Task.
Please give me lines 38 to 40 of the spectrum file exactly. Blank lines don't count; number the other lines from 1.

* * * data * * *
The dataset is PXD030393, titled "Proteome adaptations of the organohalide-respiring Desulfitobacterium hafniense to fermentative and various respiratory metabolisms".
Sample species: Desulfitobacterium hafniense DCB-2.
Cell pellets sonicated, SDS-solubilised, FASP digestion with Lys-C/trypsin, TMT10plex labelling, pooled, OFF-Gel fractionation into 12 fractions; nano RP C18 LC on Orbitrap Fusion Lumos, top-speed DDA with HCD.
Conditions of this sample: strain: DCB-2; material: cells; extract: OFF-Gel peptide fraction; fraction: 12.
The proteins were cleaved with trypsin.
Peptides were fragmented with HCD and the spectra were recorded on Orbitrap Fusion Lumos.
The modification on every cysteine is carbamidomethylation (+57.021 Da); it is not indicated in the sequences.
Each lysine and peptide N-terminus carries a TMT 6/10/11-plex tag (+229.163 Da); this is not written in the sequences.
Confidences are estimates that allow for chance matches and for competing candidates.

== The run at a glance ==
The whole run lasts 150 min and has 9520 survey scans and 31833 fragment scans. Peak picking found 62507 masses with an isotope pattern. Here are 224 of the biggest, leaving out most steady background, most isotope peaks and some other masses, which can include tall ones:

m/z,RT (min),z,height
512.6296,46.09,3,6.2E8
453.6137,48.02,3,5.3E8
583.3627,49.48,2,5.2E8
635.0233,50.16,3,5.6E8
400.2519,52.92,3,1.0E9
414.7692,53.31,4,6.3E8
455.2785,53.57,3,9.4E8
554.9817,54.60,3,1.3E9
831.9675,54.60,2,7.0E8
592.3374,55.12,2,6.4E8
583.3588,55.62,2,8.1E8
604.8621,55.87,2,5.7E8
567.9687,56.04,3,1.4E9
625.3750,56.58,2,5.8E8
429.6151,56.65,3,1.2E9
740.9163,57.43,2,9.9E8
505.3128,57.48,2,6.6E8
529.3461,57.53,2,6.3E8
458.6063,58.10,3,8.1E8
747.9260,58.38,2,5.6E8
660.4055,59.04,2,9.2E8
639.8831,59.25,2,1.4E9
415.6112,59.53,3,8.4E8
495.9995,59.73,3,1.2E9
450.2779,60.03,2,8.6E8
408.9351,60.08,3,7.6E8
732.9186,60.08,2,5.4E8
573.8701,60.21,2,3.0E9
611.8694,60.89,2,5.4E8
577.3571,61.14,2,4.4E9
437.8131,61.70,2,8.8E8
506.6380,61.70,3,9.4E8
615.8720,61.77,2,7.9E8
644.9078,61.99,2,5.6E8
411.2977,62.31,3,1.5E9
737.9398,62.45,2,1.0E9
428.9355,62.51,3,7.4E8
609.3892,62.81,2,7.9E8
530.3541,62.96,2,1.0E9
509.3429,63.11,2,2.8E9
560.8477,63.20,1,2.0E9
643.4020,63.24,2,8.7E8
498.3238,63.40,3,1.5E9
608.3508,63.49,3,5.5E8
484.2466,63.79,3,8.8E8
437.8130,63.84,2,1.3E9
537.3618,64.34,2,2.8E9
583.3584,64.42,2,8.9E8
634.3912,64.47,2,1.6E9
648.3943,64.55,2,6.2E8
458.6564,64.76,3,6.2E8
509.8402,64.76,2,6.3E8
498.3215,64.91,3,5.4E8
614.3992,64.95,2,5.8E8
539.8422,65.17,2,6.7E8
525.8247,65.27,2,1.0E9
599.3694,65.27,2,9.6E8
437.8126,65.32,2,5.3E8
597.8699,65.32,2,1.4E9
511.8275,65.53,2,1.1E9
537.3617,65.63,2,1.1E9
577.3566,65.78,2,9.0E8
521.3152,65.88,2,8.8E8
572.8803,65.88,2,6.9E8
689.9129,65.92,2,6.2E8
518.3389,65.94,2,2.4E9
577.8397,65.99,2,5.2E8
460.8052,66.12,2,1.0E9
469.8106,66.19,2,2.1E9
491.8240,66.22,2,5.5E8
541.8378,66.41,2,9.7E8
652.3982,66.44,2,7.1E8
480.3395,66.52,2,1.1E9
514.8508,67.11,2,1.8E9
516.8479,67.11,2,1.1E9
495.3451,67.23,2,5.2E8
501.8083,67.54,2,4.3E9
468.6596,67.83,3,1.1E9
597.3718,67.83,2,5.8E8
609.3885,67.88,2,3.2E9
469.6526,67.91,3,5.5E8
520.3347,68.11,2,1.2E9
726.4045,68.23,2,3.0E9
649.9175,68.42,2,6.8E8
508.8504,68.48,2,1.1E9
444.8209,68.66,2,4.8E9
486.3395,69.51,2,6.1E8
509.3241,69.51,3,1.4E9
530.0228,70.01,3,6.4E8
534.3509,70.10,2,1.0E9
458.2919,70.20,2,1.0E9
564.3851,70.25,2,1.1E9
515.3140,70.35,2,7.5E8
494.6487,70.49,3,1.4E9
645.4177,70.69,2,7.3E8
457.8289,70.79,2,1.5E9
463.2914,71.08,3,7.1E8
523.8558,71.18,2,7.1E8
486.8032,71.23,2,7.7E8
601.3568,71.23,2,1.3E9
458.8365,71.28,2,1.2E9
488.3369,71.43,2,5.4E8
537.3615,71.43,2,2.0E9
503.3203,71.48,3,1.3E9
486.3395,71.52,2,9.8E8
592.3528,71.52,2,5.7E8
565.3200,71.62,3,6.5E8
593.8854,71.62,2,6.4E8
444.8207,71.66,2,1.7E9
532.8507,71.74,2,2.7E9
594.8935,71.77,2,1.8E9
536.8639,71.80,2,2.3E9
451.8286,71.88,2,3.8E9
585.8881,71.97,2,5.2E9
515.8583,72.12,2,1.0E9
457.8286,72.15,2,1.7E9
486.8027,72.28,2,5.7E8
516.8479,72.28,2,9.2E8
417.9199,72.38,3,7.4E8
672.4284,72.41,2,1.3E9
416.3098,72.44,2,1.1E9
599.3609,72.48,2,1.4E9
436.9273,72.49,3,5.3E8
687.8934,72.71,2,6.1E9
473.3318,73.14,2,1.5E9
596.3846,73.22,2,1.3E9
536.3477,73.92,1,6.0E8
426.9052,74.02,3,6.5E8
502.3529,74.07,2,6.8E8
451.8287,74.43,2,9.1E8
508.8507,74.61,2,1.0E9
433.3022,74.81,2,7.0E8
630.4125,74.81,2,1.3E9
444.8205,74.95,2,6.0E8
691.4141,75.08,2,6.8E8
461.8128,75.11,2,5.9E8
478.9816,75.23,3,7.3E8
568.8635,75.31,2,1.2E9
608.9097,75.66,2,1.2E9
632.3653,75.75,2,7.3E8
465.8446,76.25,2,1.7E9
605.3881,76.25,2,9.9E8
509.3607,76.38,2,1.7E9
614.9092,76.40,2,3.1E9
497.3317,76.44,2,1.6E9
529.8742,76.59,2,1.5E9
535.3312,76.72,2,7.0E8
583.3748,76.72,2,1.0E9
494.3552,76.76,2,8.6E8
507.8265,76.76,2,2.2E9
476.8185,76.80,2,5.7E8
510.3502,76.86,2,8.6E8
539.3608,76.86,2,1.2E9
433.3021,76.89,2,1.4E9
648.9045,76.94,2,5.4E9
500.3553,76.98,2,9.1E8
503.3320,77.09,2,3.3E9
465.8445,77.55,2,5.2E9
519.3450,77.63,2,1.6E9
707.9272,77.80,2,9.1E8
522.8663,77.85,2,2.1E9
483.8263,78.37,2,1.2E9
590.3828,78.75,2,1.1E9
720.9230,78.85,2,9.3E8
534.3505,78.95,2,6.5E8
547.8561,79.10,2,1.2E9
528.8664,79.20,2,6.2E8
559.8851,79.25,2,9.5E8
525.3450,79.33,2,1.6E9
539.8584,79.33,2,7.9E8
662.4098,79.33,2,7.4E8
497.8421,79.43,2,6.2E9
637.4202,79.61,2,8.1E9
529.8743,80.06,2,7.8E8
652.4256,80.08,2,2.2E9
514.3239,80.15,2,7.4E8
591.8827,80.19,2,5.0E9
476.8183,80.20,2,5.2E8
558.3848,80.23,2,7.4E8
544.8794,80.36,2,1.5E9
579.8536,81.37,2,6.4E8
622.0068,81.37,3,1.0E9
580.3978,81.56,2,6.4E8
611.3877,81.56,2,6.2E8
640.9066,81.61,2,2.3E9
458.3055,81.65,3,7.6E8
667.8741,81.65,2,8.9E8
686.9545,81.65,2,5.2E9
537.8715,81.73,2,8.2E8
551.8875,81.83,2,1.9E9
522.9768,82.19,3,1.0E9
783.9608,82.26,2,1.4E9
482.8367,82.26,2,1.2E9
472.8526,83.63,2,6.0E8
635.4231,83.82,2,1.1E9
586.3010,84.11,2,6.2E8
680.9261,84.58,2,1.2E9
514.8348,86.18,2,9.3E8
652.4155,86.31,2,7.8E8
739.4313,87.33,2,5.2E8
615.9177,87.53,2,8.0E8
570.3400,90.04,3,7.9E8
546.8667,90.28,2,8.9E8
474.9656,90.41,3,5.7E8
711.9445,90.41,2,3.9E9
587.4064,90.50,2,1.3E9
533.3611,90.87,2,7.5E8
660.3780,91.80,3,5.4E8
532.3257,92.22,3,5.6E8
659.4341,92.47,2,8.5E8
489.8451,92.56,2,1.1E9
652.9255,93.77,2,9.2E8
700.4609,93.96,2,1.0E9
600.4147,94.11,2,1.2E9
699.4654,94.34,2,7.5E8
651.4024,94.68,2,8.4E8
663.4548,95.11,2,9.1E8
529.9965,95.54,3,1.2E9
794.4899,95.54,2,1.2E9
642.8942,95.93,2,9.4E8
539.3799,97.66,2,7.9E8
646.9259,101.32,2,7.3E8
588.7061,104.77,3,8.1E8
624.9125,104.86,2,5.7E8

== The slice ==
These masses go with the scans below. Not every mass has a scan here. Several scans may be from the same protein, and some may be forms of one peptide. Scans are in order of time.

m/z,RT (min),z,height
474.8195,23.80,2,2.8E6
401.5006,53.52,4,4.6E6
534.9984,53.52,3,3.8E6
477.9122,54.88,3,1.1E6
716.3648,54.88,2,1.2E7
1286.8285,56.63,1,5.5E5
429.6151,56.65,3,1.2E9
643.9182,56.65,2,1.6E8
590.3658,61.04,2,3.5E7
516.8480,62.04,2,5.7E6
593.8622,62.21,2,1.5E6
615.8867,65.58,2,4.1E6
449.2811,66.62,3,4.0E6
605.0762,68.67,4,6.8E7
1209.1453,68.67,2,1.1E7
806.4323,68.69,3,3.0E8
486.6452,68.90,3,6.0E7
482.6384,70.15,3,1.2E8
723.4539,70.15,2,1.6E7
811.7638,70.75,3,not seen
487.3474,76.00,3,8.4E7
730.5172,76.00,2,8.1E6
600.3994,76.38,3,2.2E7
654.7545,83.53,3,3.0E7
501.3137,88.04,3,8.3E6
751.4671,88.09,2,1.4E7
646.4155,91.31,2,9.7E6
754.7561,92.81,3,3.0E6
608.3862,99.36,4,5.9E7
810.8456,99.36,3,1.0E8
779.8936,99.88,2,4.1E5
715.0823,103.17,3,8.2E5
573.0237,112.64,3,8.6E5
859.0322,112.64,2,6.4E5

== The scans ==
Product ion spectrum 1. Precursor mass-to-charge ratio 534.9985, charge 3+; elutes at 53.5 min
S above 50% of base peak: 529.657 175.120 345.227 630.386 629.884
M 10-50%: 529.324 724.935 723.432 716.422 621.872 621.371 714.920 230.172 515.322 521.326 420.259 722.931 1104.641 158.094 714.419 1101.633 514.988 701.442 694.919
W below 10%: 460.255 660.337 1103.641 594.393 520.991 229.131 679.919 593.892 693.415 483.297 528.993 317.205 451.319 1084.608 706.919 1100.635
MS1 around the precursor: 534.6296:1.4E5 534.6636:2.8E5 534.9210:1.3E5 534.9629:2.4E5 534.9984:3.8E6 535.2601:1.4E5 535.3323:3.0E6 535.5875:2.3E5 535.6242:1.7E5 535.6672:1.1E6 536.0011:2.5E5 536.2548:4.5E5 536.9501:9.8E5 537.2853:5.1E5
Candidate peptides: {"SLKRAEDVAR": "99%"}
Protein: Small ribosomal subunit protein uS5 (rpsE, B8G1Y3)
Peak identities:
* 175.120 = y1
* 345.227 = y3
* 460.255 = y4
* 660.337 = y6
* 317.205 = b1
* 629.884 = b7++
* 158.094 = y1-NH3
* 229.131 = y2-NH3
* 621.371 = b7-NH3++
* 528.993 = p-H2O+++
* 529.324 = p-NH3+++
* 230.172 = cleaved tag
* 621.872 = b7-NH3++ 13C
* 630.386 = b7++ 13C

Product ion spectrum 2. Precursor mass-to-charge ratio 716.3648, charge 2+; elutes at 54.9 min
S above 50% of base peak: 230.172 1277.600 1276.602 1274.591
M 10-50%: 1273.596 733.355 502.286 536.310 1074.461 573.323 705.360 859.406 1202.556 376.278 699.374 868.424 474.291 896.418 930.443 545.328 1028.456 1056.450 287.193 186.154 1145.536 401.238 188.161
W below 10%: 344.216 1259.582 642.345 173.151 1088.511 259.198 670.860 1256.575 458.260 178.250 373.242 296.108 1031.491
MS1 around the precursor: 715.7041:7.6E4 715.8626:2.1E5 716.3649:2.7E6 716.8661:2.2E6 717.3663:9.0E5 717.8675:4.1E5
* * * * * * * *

408.9351,60.08,3,7.6E8
732.9186,60.08,2,5.4E8
573.8701,60.21,2,3.0E9